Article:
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Poor Will's Almanack: September 28 – October 4, 2021

milkweed pod
Dan Neumann
/
Flickr Creative Commons

Poor Will’s Almanack for the final week of Early Fall, the final week of the Hickory, Black Walnut and Pecan Nutting Moon, the second week of the sun in Libra.

The Hickory, Black Walnut and Pecan Nutting Moon, entering its final quarter on September 28, wanes throughout the period, becoming the new Traveling Toad and Frog Moon on October 6 and approaches perigee, its most powerful position closest to Earth..

Rising before dawn and setting in the evening, this Moon passes overhead in the middle of the day, encouraging toads and frogs to consider finding a safe place for winter.

The Orionid meteors fall through Orion every night after midnight under this dark moon. Best viewing should occur before dawn during the first weeks of the month while the crescent moon is still a sliver of light in the sky.

Below the daytime stars, Spicebush is yellowing as box elder trees are shedding. The toothed leaves of beggar ticks darken overnight.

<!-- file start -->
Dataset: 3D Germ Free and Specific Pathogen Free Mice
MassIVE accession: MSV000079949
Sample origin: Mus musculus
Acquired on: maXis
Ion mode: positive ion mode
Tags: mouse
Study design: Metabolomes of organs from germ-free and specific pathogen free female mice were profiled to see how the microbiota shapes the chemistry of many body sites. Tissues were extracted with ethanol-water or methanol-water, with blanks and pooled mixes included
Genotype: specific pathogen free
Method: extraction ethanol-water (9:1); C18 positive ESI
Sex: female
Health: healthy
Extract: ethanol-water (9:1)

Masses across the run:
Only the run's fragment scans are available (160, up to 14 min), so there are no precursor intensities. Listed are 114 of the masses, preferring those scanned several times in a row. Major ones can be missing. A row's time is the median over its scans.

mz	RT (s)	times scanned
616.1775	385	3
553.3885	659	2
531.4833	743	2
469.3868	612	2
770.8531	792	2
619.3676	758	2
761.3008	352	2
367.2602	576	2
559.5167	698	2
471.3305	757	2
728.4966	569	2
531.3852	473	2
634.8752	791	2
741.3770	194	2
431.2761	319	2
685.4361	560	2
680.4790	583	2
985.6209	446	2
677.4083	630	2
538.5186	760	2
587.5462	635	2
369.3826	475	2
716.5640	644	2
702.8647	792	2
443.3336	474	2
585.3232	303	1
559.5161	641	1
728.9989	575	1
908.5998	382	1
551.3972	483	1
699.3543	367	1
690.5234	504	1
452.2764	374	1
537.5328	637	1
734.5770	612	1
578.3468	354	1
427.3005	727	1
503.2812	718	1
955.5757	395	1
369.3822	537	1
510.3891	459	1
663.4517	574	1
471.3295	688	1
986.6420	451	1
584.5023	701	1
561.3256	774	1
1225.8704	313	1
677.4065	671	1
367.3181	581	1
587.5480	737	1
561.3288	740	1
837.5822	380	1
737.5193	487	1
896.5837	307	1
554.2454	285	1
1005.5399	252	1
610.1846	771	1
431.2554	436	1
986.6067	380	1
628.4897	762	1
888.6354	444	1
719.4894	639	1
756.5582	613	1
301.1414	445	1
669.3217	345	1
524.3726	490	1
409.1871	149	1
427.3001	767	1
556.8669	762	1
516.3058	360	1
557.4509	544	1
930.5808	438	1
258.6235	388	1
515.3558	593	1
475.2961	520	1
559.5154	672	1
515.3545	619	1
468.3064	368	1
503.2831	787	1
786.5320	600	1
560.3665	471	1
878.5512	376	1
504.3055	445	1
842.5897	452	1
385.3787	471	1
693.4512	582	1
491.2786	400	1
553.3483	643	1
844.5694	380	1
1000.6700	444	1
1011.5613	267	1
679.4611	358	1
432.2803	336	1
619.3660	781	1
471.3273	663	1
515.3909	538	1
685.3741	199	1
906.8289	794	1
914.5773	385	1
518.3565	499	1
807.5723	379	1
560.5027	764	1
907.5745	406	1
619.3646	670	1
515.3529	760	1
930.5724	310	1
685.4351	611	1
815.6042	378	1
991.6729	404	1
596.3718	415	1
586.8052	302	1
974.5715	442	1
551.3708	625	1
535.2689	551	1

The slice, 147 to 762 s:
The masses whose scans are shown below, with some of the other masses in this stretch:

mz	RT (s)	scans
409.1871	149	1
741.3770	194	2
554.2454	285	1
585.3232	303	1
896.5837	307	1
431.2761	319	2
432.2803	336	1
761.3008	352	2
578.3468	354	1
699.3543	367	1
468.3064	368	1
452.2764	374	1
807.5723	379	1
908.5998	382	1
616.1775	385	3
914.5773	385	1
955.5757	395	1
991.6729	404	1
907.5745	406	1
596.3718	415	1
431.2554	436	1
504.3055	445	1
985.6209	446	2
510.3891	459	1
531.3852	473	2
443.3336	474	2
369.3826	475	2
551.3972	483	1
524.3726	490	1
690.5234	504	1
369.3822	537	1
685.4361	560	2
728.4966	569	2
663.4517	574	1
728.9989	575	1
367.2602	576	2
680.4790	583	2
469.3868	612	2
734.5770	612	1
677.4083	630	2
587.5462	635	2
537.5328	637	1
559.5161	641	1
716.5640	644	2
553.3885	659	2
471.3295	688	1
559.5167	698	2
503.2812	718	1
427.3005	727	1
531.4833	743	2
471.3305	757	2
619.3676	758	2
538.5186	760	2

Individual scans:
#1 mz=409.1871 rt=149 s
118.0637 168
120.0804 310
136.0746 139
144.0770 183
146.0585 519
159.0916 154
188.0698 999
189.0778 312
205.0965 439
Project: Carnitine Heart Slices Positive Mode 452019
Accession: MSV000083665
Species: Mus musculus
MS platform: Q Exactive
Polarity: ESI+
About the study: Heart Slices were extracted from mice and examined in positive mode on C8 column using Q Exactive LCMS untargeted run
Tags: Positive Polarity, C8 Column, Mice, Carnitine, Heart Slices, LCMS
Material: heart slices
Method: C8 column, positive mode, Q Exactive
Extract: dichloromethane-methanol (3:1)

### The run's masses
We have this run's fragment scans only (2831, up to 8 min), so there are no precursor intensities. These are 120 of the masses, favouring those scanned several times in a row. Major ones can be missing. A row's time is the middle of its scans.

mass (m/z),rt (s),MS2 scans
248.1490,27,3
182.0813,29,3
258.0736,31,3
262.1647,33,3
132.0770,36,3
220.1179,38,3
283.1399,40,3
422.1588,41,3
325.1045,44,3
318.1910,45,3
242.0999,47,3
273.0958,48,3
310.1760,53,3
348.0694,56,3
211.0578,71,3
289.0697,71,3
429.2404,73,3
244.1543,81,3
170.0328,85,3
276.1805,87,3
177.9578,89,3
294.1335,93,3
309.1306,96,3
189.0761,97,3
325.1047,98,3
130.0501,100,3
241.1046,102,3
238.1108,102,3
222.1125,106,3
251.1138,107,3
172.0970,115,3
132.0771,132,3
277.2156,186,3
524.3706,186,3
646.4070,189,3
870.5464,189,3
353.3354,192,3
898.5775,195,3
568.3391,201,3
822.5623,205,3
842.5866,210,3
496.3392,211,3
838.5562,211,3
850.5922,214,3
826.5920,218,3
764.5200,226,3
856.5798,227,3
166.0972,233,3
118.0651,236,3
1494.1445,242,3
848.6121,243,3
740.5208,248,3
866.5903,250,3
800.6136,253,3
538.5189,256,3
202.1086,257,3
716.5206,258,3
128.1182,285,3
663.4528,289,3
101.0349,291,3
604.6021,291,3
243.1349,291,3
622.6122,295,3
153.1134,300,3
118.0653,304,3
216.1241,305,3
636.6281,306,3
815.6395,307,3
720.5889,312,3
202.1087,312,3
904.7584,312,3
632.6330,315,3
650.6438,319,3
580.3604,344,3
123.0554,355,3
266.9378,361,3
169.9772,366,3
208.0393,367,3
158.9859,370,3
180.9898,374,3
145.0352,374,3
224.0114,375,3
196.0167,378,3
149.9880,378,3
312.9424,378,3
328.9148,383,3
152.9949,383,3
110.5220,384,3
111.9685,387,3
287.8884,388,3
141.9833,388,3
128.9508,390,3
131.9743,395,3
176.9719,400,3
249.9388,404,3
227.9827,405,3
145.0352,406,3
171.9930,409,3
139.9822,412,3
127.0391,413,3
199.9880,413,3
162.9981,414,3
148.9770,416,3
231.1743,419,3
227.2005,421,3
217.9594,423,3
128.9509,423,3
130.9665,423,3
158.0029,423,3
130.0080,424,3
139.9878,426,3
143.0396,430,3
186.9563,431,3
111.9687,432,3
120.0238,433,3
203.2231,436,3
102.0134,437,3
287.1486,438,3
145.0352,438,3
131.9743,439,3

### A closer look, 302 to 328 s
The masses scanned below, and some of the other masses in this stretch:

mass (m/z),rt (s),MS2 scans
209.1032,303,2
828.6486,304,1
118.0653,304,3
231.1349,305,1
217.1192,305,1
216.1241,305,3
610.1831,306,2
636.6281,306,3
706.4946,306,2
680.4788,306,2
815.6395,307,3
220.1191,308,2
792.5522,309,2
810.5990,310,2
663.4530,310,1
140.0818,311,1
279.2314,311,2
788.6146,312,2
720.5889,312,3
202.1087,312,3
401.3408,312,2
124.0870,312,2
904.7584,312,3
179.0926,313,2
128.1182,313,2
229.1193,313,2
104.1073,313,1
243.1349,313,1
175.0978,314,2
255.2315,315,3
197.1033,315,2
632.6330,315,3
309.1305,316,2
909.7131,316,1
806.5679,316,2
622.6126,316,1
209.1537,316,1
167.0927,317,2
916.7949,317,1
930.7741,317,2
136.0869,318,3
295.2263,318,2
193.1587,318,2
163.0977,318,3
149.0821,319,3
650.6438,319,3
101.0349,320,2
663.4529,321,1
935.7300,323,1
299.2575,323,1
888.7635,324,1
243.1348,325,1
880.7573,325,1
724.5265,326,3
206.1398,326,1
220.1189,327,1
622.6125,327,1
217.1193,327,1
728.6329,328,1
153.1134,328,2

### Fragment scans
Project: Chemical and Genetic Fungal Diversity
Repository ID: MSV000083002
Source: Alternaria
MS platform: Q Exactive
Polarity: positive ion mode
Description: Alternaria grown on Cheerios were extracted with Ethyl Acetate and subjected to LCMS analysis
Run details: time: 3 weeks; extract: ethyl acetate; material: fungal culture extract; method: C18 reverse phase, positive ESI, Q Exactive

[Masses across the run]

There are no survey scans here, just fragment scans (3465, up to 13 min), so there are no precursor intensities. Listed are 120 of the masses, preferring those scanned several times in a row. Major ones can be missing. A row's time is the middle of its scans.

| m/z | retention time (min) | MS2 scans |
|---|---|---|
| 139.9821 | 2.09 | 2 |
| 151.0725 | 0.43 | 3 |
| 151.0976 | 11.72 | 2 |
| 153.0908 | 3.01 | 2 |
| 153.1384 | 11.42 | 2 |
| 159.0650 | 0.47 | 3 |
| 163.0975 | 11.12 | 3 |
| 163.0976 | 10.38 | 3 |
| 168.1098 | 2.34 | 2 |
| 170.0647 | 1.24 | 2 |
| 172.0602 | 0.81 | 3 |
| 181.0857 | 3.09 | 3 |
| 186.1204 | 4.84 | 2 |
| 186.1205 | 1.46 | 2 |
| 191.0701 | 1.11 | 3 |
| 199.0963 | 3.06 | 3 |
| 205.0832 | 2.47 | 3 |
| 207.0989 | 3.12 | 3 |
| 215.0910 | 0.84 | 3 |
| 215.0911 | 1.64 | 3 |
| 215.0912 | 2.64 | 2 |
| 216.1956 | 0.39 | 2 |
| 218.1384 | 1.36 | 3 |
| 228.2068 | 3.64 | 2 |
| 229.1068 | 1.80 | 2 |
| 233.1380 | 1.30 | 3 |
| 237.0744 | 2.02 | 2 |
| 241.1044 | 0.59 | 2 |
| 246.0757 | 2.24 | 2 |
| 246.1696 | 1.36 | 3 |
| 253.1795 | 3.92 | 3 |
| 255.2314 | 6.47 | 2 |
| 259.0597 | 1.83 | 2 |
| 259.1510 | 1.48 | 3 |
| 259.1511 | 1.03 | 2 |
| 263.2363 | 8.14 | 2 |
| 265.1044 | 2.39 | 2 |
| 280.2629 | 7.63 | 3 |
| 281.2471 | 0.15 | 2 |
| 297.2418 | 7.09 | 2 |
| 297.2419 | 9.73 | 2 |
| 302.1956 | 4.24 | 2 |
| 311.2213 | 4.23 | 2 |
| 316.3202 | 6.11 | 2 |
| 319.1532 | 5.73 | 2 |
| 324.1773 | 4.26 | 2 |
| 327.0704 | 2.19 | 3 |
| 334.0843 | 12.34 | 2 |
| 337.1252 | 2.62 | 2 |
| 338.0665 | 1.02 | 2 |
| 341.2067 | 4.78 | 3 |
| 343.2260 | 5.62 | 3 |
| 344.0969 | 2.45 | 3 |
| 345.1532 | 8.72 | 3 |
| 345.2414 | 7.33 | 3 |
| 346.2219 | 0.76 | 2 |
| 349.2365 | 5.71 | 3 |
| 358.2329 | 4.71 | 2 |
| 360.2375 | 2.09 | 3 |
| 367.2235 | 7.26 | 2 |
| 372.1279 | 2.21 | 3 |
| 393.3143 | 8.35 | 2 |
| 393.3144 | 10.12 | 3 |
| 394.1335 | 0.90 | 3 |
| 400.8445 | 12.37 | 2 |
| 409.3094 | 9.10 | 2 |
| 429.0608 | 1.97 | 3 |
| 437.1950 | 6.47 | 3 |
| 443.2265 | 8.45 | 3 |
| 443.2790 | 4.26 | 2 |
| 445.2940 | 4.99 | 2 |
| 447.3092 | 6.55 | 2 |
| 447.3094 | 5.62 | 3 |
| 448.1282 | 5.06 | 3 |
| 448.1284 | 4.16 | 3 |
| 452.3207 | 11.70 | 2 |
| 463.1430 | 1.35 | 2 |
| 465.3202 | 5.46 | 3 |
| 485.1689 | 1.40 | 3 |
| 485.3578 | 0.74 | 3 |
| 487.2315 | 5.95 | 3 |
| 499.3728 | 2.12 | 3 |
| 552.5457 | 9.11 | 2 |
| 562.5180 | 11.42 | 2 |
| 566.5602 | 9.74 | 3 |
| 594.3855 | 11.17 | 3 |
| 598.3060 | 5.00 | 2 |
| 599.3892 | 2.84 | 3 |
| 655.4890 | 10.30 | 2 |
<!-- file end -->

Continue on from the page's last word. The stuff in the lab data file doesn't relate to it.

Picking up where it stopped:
Pods of the Eastern burning bush are opening; hawthorn berries redden; wild grapes are purple.

Milkweed pods burst in windy, rainy afternoons

Streaks of scarlet have appeared on the oaks, shades of pink on the dogwoods. Leaves have turned yellow on most of the soybeans; they blend right in with the full-blooming goldenrod.

The coming radical changes in the foliage, the disappearance of flowers, the morning chill and the lengthening night all combine with the darkening moon moving closer to Earth to open the door to Middle Fall.

This is Bill Felker with Poor Will Almanack. I’ll be back again next week with notes for the first week of Middle Fall. In the meantime, be good to yourself as the powerful dark moon moves closer to Earth.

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Bill Felker has been writing nature columns and almanacs for regional and national publications since 1984. His Poor Will’s Almanack has appeared as an annual publication since 2003. His organization of weather patterns and phenology (what happens when in nature) offers a unique structure for understanding the repeating rhythms of the year.